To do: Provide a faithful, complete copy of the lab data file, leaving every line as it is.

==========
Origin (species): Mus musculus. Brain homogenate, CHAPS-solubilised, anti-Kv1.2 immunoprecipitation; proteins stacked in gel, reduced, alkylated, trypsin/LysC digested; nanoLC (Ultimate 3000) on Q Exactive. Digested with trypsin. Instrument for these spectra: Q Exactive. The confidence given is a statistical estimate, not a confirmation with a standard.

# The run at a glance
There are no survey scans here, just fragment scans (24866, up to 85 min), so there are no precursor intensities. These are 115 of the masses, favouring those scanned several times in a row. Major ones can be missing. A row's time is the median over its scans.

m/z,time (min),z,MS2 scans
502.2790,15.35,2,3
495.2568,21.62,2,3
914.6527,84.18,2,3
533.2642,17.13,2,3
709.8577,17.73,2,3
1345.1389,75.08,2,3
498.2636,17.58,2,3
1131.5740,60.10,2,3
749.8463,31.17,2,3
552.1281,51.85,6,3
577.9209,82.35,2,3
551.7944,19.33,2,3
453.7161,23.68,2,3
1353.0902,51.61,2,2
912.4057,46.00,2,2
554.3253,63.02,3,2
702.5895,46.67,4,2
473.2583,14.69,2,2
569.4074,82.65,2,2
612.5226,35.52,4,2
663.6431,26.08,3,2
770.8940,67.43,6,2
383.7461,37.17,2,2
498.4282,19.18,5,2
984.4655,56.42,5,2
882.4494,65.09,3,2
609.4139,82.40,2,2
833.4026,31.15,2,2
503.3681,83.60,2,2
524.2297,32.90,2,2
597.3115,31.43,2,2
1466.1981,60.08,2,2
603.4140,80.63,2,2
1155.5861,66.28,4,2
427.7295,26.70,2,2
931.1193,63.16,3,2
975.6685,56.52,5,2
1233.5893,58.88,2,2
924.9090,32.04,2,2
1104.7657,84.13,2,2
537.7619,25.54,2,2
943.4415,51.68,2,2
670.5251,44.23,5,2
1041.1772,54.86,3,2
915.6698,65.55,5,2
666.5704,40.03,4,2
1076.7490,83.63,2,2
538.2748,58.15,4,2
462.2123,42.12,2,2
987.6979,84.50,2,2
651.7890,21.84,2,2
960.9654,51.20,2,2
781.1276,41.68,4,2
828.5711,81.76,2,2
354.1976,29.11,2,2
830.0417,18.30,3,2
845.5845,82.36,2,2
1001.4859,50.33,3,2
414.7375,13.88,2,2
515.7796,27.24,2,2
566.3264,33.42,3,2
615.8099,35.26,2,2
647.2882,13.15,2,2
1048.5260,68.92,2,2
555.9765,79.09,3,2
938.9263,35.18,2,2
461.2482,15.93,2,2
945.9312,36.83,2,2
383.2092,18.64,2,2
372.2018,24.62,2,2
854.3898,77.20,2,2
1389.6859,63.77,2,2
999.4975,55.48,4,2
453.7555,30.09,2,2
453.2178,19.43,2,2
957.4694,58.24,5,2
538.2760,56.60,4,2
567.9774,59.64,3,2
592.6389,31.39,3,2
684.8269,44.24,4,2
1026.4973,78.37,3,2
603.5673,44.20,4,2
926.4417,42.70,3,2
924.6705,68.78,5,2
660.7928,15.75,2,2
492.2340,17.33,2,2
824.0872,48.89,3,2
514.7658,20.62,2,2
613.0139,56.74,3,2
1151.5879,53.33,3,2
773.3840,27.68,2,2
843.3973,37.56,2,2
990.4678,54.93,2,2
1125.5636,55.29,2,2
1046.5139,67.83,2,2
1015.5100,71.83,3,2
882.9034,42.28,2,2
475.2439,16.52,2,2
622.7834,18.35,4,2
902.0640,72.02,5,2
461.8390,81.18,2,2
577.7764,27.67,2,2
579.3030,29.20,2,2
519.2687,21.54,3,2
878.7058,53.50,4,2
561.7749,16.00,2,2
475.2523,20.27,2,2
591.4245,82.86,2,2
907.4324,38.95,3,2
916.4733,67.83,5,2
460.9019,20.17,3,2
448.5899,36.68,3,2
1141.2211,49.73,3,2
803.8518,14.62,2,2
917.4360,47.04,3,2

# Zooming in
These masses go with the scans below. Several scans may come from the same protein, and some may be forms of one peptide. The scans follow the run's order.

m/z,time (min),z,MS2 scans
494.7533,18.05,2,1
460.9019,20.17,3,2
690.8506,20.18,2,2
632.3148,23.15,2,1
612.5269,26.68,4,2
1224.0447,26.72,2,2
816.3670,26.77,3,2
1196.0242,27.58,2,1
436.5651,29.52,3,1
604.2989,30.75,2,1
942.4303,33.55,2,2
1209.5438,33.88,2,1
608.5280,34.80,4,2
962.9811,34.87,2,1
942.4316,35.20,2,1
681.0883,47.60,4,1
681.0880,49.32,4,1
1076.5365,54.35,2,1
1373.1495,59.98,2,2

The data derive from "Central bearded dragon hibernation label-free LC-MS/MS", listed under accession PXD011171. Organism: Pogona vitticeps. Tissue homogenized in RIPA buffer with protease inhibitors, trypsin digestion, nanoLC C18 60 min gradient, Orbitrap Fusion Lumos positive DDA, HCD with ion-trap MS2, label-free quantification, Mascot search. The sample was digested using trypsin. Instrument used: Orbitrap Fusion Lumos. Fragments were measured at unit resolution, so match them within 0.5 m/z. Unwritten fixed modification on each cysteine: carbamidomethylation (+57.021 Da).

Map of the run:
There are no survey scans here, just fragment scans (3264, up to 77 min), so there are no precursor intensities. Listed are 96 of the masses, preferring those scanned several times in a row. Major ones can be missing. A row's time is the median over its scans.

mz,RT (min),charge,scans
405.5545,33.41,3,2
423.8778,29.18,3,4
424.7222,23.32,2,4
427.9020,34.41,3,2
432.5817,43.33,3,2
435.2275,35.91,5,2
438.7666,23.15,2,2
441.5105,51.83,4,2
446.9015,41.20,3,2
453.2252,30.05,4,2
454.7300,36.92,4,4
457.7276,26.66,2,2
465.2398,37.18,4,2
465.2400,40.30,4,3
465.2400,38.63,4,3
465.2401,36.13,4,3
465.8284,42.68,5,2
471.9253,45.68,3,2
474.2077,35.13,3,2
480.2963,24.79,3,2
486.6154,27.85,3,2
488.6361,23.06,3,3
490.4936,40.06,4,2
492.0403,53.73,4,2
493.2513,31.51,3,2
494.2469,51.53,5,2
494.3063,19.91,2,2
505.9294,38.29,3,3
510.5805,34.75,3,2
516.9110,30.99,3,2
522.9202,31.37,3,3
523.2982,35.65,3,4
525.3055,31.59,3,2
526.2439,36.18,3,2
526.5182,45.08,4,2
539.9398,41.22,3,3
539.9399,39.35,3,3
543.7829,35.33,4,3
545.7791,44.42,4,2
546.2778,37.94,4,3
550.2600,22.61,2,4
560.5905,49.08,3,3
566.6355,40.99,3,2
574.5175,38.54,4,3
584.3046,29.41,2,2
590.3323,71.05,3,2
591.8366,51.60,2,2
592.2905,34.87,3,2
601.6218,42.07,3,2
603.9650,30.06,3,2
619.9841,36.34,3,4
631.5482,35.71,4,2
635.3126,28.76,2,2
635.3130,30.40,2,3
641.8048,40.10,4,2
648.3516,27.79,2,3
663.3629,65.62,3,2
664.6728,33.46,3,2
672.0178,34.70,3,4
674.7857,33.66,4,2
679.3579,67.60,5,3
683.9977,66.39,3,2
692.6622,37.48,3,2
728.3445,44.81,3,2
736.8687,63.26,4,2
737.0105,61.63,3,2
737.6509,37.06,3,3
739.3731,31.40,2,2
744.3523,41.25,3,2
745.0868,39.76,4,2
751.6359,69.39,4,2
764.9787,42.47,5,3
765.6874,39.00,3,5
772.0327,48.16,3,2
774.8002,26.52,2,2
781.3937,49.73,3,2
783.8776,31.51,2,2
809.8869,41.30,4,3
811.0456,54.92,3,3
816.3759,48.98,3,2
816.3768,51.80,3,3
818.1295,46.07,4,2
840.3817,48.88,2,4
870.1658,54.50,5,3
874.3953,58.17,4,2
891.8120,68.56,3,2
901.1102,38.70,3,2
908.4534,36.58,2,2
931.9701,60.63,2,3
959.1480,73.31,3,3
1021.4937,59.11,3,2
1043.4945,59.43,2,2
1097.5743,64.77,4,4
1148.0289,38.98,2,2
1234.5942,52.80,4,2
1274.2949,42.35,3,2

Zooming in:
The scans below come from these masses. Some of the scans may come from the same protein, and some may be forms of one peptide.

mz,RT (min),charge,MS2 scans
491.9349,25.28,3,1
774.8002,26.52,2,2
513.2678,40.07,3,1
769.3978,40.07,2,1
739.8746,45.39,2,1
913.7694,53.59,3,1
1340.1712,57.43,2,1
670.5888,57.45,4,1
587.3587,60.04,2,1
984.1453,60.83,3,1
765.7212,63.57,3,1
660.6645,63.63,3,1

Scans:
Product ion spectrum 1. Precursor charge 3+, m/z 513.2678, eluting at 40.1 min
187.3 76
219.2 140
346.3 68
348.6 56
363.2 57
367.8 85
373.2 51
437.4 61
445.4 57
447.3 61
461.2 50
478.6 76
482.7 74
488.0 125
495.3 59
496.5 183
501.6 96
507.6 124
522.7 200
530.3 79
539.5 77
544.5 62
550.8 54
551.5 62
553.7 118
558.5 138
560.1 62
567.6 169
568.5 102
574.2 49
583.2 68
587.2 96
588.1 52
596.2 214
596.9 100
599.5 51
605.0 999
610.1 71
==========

Origin (species): Mus musculus. Brain homogenate, CHAPS-solubilised, anti-Kv1.2 immunoprecipitation; proteins stacked in gel, reduced, alkylated, trypsin/LysC digested; nanoLC (Ultimate 3000) on Q Exactive. Digested with trypsin. Instrument for these spectra: Q Exactive. The confidence given is a statistical estimate, not a confirmation with a standard.

# The run at a glance
There are no survey scans here, just fragment scans (24866, up to 85 min), so there are no precursor intensities. These are 115 of the masses, favouring those scanned several times in a row. Major ones can be missing. A row's time is the median over its scans.

m/z,time (min),z,MS2 scans
502.2790,15.35,2,3
495.2568,21.62,2,3
914.6527,84.18,2,3
533.2642,17.13,2,3
709.8577,17.73,2,3
1345.1389,75.08,2,3
498.2636,17.58,2,3
1131.5740,60.10,2,3
749.8463,31.17,2,3
552.1281,51.85,6,3
577.9209,82.35,2,3
551.7944,19.33,2,3
453.7161,23.68,2,3
1353.0902,51.61,2,2
912.4057,46.00,2,2
554.3253,63.02,3,2
702.5895,46.67,4,2
473.2583,14.69,2,2
569.4074,82.65,2,2
612.5226,35.52,4,2
663.6431,26.08,3,2
770.8940,67.43,6,2
383.7461,37.17,2,2
498.4282,19.18,5,2
984.4655,56.42,5,2
882.4494,65.09,3,2
609.4139,82.40,2,2
833.4026,31.15,2,2
503.3681,83.60,2,2
524.2297,32.90,2,2
597.3115,31.43,2,2
1466.1981,60.08,2,2
603.4140,80.63,2,2
1155.5861,66.28,4,2
427.7295,26.70,2,2
931.1193,63.16,3,2
975.6685,56.52,5,2
1233.5893,58.88,2,2
924.9090,32.04,2,2
1104.7657,84.13,2,2
537.7619,25.54,2,2
943.4415,51.68,2,2
670.5251,44.23,5,2
1041.1772,54.86,3,2
915.6698,65.55,5,2
666.5704,40.03,4,2
1076.7490,83.63,2,2
538.2748,58.15,4,2
462.2123,42.12,2,2
987.6979,84.50,2,2
651.7890,21.84,2,2
960.9654,51.20,2,2
781.1276,41.68,4,2
828.5711,81.76,2,2
354.1976,29.11,2,2
830.0417,18.30,3,2
845.5845,82.36,2,2
1001.4859,50.33,3,2
414.7375,13.88,2,2
515.7796,27.24,2,2
566.3264,33.42,3,2
615.8099,35.26,2,2
647.2882,13.15,2,2
1048.5260,68.92,2,2
555.9765,79.09,3,2
938.9263,35.18,2,2
461.2482,15.93,2,2
945.9312,36.83,2,2
383.2092,18.64,2,2
372.2018,24.62,2,2
854.3898,77.20,2,2
1389.6859,63.77,2,2
999.4975,55.48,4,2
453.7555,30.09,2,2
453.2178,19.43,2,2
957.4694,58.24,5,2
538.2760,56.60,4,2
567.9774,59.64,3,2
592.6389,31.39,3,2
684.8269,44.24,4,2
1026.4973,78.37,3,2
603.5673,44.20,4,2
926.4417,42.70,3,2
924.6705,68.78,5,2
660.7928,15.75,2,2
492.2340,17.33,2,2
824.0872,48.89,3,2
514.7658,20.62,2,2
613.0139,56.74,3,2
1151.5879,53.33,3,2
773.3840,27.68,2,2
843.3973,37.56,2,2
990.4678,54.93,2,2
1125.5636,55.29,2,2
1046.5139,67.83,2,2
1015.5100,71.83,3,2
882.9034,42.28,2,2
475.2439,16.52,2,2
622.7834,18.35,4,2
902.0640,72.02,5,2
461.8390,81.18,2,2
577.7764,27.67,2,2
579.3030,29.20,2,2
519.2687,21.54,3,2
878.7058,53.50,4,2
561.7749,16.00,2,2
475.2523,20.27,2,2
591.4245,82.86,2,2
907.4324,38.95,3,2
916.4733,67.83,5,2
460.9019,20.17,3,2
448.5899,36.68,3,2
1141.2211,49.73,3,2
803.8518,14.62,2,2
917.4360,47.04,3,2

# Zooming in
These masses go with the scans below. Several scans may come from the same protein, and some may be forms of one peptide. The scans follow the run's order.

m/z,time (min),z,MS2 scans
494.7533,18.05,2,1
460.9019,20.17,3,2
690.8506,20.18,2,2
632.3148,23.15,2,1
612.5269,26.68,4,2
1224.0447,26.72,2,2
816.3670,26.77,3,2
1196.0242,27.58,2,1
436.5651,29.52,3,1
604.2989,30.75,2,1
942.4303,33.55,2,2
1209.5438,33.88,2,1
608.5280,34.80,4,2
962.9811,34.87,2,1
942.4316,35.20,2,1
681.0883,47.60,4,1
681.0880,49.32,4,1
1076.5365,54.35,2,1
1373.1495,59.98,2,2

The data derive from "Central bearded dragon hibernation label-free LC-MS/MS", listed under accession PXD011171. Organism: Pogona vitticeps. Tissue homogenized in RIPA buffer with protease inhibitors, trypsin digestion, nanoLC C18 60 min gradient, Orbitrap Fusion Lumos positive DDA, HCD with ion-trap MS2, label-free quantification, Mascot search. The sample was digested using trypsin. Instrument used: Orbitrap Fusion Lumos. Fragments were measured at unit resolution, so match them within 0.5 m/z. Unwritten fixed modification on each cysteine: carbamidomethylation (+57.021 Da).

Map of the run:
There are no survey scans here, just fragment scans (3264, up to 77 min), so there are no precursor intensities. Listed are 96 of the masses, preferring those scanned several times in a row. Major ones can be missing. A row's time is the median over its scans.

mz,RT (min),charge,scans
405.5545,33.41,3,2
423.8778,29.18,3,4
424.7222,23.32,2,4
427.9020,34.41,3,2
432.5817,43.33,3,2
435.2275,35.91,5,2
438.7666,23.15,2,2
441.5105,51.83,4,2
446.9015,41.20,3,2
453.2252,30.05,4,2
454.7300,36.92,4,4
457.7276,26.66,2,2
465.2398,37.18,4,2
465.2400,40.30,4,3
465.2400,38.63,4,3
465.2401,36.13,4,3
465.8284,42.68,5,2
471.9253,45.68,3,2
474.2077,35.13,3,2
480.2963,24.79,3,2
486.6154,27.85,3,2
488.6361,23.06,3,3
490.4936,40.06,4,2
492.0403,53.73,4,2
493.2513,31.51,3,2
494.2469,51.53,5,2
494.3063,19.91,2,2
505.9294,38.29,3,3
510.5805,34.75,3,2
516.9110,30.99,3,2
522.9202,31.37,3,3
523.2982,35.65,3,4
525.3055,31.59,3,2
526.2439,36.18,3,2
526.5182,45.08,4,2
539.9398,41.22,3,3
539.9399,39.35,3,3
543.7829,35.33,4,3
545.7791,44.42,4,2
546.2778,37.94,4,3
550.2600,22.61,2,4
560.5905,49.08,3,3
566.6355,40.99,3,2
574.5175,38.54,4,3
584.3046,29.41,2,2
590.3323,71.05,3,2
591.8366,51.60,2,2
592.2905,34.87,3,2
601.6218,42.07,3,2
603.9650,30.06,3,2
619.9841,36.34,3,4
631.5482,35.71,4,2
635.3126,28.76,2,2
635.3130,30.40,2,3
641.8048,40.10,4,2
648.3516,27.79,2,3
663.3629,65.62,3,2
664.6728,33.46,3,2
672.0178,34.70,3,4
674.7857,33.66,4,2
679.3579,67.60,5,3
683.9977,66.39,3,2
692.6622,37.48,3,2
728.3445,44.81,3,2
736.8687,63.26,4,2
737.0105,61.63,3,2
737.6509,37.06,3,3
739.3731,31.40,2,2
744.3523,41.25,3,2
745.0868,39.76,4,2
751.6359,69.39,4,2
764.9787,42.47,5,3
765.6874,39.00,3,5
772.0327,48.16,3,2
774.8002,26.52,2,2
781.3937,49.73,3,2
783.8776,31.51,2,2
809.8869,41.30,4,3
811.0456,54.92,3,3
816.3759,48.98,3,2
816.3768,51.80,3,3
818.1295,46.07,4,2
840.3817,48.88,2,4
870.1658,54.50,5,3
874.3953,58.17,4,2
891.8120,68.56,3,2
901.1102,38.70,3,2
908.4534,36.58,2,2
931.9701,60.63,2,3
959.1480,73.31,3,3
1021.4937,59.11,3,2
1043.4945,59.43,2,2
1097.5743,64.77,4,4
1148.0289,38.98,2,2
1234.5942,52.80,4,2
1274.2949,42.35,3,2

Zooming in:
The scans below come from these masses. Some of the scans may come from the same protein, and some may be forms of one peptide.

mz,RT (min),charge,MS2 scans
491.9349,25.28,3,1
774.8002,26.52,2,2
513.2678,40.07,3,1
769.3978,40.07,2,1
739.8746,45.39,2,1
913.7694,53.59,3,1
1340.1712,57.43,2,1
670.5888,57.45,4,1
587.3587,60.04,2,1
984.1453,60.83,3,1
765.7212,63.57,3,1
660.6645,63.63,3,1

Scans:
Product ion spectrum 1. Precursor charge 3+, m/z 513.2678, eluting at 40.1 min
187.3 76
219.2 140
346.3 68
348.6 56
363.2 57
367.8 85
373.2 51
437.4 61
445.4 57
447.3 61
461.2 50
478.6 76
482.7 74
488.0 125
495.3 59
496.5 183
501.6 96
507.6 124
522.7 200
530.3 79
539.5 77
544.5 62
550.8 54
551.5 62
553.7 118
558.5 138
560.1 62
567.6 169
568.5 102
574.2 49
583.2 68
587.2 96
588.1 52
596.2 214
596.9 100
599.5 51
605.0 999
610.1 71